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NUNSENSE NUNSENSE
Book, Music, and Lyrics by Dan Goggin

Theatre Arlington

Director – Norman Ussery
Musical Director – Rebecca Lowery
Set Designer – Tony Curtis
Lighting Designer – Bryan Stevenson
Sound Designer – Bill Eickenloff
Costume Designer – Ryan Matthieu Smith

CAST
Sister Mary Regina/Mother Superior – Judy Keith
Sister Mary Hubert – La’Netia D. Taylor
Sister Robert Anne – Christine Chambers
Sister Mary Amnesia – Stephanie Felton
Sister Mary Leo – Cathy Pritchett

MUSICIANS
Rebecca Lowery-Keyboard/Piano
Chris Carfa-Bass Guitar
Thomas Primozic-Drums

NUNSENSENUNSENSENUNSENSENUNSENSENUNSENSENUNSENSENUNSENSENUNSENSENUNSENSENUNSENSENUNSENSENUNSENSENUNSENSENUNSENSENUNSENSE






Reviewed Performance 5/18/2014

Reviewed by Zach Powell, Associate Critic for John Garcia's THE COLUMN

If one is looking for a carefree, warm, and jovial production, Theatre Arlington’s production of Nunsense will certainly provide the appropriate atmosphere. Before the musical, the staff of the theatre does an excellent job lightening the mood, interacting with the audience before the show, and providing an “opening act” as it were.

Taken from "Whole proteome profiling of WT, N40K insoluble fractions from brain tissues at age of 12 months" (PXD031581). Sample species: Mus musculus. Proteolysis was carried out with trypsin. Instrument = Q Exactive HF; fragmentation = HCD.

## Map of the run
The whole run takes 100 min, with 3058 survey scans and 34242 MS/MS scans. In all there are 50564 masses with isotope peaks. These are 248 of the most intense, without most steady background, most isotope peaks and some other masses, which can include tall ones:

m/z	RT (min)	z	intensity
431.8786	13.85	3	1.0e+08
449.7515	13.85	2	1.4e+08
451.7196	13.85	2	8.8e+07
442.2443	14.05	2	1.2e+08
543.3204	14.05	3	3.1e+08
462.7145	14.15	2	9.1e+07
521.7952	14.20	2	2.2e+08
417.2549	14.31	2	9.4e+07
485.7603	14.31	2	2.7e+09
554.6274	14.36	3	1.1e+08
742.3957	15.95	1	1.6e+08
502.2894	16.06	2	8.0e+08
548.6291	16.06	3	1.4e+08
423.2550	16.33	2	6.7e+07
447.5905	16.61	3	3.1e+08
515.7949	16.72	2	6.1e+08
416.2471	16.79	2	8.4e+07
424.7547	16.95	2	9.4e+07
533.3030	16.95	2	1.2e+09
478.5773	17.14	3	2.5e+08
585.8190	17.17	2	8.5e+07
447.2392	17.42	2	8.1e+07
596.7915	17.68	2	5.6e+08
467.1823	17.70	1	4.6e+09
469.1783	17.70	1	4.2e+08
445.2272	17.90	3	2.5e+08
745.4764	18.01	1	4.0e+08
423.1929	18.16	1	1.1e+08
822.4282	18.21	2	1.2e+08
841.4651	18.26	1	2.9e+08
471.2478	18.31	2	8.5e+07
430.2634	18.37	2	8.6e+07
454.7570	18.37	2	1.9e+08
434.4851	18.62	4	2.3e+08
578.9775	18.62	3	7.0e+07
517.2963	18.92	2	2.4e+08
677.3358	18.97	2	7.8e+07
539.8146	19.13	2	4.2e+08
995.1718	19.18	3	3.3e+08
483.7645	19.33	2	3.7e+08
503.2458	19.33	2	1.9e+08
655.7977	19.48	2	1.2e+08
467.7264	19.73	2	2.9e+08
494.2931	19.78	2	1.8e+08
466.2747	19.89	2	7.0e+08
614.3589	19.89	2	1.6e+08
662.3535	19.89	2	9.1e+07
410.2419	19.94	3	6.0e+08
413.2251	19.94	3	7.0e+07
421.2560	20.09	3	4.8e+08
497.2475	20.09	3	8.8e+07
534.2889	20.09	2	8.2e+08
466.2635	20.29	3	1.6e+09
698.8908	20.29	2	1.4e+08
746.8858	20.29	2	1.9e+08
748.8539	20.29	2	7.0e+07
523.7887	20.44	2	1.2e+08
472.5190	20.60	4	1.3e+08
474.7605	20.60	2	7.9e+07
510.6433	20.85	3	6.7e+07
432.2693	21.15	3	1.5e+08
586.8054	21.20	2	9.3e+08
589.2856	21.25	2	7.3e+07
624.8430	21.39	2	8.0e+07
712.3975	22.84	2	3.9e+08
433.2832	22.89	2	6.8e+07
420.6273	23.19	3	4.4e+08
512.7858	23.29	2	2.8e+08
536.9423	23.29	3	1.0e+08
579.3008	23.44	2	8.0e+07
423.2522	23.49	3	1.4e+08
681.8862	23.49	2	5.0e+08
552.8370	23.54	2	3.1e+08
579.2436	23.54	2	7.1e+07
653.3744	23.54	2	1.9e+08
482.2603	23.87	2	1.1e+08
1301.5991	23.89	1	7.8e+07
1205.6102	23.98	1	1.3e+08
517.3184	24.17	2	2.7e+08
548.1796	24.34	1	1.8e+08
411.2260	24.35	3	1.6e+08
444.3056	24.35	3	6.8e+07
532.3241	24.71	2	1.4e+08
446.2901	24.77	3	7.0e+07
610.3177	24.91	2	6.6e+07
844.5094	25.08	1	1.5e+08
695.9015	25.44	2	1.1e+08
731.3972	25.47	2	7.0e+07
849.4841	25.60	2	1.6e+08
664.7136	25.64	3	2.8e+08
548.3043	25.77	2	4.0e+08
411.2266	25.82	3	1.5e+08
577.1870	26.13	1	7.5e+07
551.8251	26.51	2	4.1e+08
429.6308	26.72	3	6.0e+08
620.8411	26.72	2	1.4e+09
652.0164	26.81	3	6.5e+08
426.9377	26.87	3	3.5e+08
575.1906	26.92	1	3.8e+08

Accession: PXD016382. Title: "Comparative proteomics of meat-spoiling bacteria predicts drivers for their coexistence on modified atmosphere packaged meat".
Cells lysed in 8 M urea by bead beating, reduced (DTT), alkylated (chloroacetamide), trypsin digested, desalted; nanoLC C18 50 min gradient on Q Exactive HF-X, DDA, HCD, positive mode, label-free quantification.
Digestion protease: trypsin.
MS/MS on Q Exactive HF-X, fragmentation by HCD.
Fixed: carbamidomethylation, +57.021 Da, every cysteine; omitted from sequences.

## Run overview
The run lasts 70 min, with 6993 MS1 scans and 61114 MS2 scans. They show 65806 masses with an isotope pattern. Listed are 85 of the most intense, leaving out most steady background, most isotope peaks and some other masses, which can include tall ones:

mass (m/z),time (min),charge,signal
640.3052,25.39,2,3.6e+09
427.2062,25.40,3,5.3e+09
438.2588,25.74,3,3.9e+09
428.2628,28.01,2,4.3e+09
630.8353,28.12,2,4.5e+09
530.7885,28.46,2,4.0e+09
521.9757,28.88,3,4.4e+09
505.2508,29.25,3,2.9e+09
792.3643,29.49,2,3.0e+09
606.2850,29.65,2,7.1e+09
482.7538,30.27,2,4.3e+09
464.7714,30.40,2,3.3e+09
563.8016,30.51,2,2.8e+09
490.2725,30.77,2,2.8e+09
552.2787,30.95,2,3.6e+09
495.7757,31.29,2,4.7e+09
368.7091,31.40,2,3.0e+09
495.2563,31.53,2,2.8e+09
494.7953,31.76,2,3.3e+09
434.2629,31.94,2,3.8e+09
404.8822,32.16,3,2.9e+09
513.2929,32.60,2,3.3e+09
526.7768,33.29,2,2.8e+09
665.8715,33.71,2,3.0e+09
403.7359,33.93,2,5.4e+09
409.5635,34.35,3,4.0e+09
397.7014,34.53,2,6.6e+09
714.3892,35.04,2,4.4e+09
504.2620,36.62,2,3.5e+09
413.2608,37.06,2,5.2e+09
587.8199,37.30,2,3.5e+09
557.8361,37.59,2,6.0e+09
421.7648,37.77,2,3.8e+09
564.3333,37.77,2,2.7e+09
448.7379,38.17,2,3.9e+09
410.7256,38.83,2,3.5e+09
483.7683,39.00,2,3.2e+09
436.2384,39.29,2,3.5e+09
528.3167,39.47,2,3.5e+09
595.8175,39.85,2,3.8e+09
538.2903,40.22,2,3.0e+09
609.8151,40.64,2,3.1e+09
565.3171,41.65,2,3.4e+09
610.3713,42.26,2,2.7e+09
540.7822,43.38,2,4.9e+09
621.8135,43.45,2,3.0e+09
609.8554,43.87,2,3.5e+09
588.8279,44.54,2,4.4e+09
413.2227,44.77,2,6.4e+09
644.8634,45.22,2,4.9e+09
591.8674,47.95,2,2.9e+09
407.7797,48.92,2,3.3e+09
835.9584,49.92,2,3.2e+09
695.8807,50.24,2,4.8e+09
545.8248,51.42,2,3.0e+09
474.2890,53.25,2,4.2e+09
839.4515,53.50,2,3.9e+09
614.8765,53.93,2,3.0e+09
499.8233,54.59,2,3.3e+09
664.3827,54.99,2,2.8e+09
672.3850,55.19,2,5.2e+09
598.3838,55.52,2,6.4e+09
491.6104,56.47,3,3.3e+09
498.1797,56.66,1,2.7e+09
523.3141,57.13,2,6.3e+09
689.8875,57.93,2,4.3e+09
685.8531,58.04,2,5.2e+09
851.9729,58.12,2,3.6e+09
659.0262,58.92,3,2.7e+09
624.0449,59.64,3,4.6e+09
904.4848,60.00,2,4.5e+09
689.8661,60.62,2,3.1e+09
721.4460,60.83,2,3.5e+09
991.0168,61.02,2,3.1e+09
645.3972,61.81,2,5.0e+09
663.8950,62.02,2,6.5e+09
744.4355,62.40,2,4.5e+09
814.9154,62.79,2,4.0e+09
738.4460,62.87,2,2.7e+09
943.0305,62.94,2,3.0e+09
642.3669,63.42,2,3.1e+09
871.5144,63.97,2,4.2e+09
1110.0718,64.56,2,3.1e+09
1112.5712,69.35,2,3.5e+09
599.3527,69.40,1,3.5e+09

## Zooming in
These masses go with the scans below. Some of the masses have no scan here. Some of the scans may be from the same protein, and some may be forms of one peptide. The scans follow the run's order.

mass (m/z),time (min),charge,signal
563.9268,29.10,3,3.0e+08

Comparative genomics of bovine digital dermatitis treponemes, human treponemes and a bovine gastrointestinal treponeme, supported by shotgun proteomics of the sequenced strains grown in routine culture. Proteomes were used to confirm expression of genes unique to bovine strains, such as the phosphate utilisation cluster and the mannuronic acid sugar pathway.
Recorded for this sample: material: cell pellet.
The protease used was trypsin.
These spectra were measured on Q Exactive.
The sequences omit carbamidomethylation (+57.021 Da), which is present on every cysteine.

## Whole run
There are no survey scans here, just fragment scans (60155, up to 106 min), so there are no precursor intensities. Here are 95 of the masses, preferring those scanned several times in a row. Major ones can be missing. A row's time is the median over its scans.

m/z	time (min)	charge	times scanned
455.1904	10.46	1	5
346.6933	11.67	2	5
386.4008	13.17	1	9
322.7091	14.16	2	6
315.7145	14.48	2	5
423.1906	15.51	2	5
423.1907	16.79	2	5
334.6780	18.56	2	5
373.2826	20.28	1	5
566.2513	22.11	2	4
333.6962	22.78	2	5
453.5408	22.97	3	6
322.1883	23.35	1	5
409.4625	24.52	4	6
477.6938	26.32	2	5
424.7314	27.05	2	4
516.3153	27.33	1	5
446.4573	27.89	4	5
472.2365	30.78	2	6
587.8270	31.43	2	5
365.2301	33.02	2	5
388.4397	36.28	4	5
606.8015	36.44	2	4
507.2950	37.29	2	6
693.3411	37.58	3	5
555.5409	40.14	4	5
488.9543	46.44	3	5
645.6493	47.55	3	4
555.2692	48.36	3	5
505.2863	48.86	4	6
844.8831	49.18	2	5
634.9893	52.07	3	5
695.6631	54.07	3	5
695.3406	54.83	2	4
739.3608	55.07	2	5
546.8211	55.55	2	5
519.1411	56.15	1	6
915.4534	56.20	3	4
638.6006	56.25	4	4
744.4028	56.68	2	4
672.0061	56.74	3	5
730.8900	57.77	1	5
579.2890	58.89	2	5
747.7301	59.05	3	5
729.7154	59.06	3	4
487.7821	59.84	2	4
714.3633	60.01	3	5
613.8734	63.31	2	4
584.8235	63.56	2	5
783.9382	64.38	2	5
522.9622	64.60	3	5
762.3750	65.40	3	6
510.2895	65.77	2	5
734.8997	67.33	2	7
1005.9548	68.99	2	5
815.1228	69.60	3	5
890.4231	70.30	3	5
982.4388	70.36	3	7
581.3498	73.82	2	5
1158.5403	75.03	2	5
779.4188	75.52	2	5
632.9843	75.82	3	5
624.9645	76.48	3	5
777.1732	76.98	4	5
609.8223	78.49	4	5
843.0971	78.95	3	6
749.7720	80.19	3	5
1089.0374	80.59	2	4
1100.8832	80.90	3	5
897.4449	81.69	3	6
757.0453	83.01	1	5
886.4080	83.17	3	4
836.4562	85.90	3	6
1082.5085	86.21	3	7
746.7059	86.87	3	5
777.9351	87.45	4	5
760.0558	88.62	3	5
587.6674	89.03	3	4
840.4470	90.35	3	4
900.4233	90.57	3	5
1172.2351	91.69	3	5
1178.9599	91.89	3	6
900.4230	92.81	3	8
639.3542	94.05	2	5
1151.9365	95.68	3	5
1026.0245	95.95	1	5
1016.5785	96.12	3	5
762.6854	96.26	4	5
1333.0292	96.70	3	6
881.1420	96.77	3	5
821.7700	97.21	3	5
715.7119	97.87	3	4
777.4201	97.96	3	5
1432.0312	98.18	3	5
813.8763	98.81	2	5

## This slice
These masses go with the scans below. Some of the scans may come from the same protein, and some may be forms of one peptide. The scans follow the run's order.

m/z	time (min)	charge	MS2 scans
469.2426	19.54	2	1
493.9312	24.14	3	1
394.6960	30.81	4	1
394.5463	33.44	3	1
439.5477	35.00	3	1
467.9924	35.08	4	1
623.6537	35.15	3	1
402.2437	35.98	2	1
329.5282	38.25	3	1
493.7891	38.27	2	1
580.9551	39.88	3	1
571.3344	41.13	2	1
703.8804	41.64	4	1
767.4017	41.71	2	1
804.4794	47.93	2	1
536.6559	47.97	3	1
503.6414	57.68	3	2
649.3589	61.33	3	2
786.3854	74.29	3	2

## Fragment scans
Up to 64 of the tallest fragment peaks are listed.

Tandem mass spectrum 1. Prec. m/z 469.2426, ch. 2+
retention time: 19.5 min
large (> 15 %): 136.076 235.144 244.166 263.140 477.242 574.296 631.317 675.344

Several nuns and schoolchildren talk with the audience, helping to create an environment where the audience feels free to participate in the production of the show. A fun way to break down the traditional lines between audience and actors, it reminds one to enjoy the little things in life.

In this deviating vein, the story does not play a particularly important role in this musical. Rather, the story only serves to loosely provide a backdrop for the antics the five nuns carry throughout. While I normally prefer a story-driven production, I found myself not too terribly invested in the outcome of the tale, preferring to focus on the variety of talents presented by the cast.

Though completely appropriate for the musical, I found a few costume elements in Ryan Matthieu Smith’s design of the nun’s outfits a little distracting. Not every sister wore a rosary at the hip and the wedding rings worn by each sister did not reflect the simplicity of the rings of actual nuns. While the rings worn in this show may be those of the actresses, it did prove distracting to catch a diamond twinkling on stage. I also felt it inappropriate that one of the novice nuns wore a ring on her finger; in reality, novice nuns only wear a ring once they have completed the ascension to their order. Ultimately, this is a minor issue but nonetheless, is noticeable.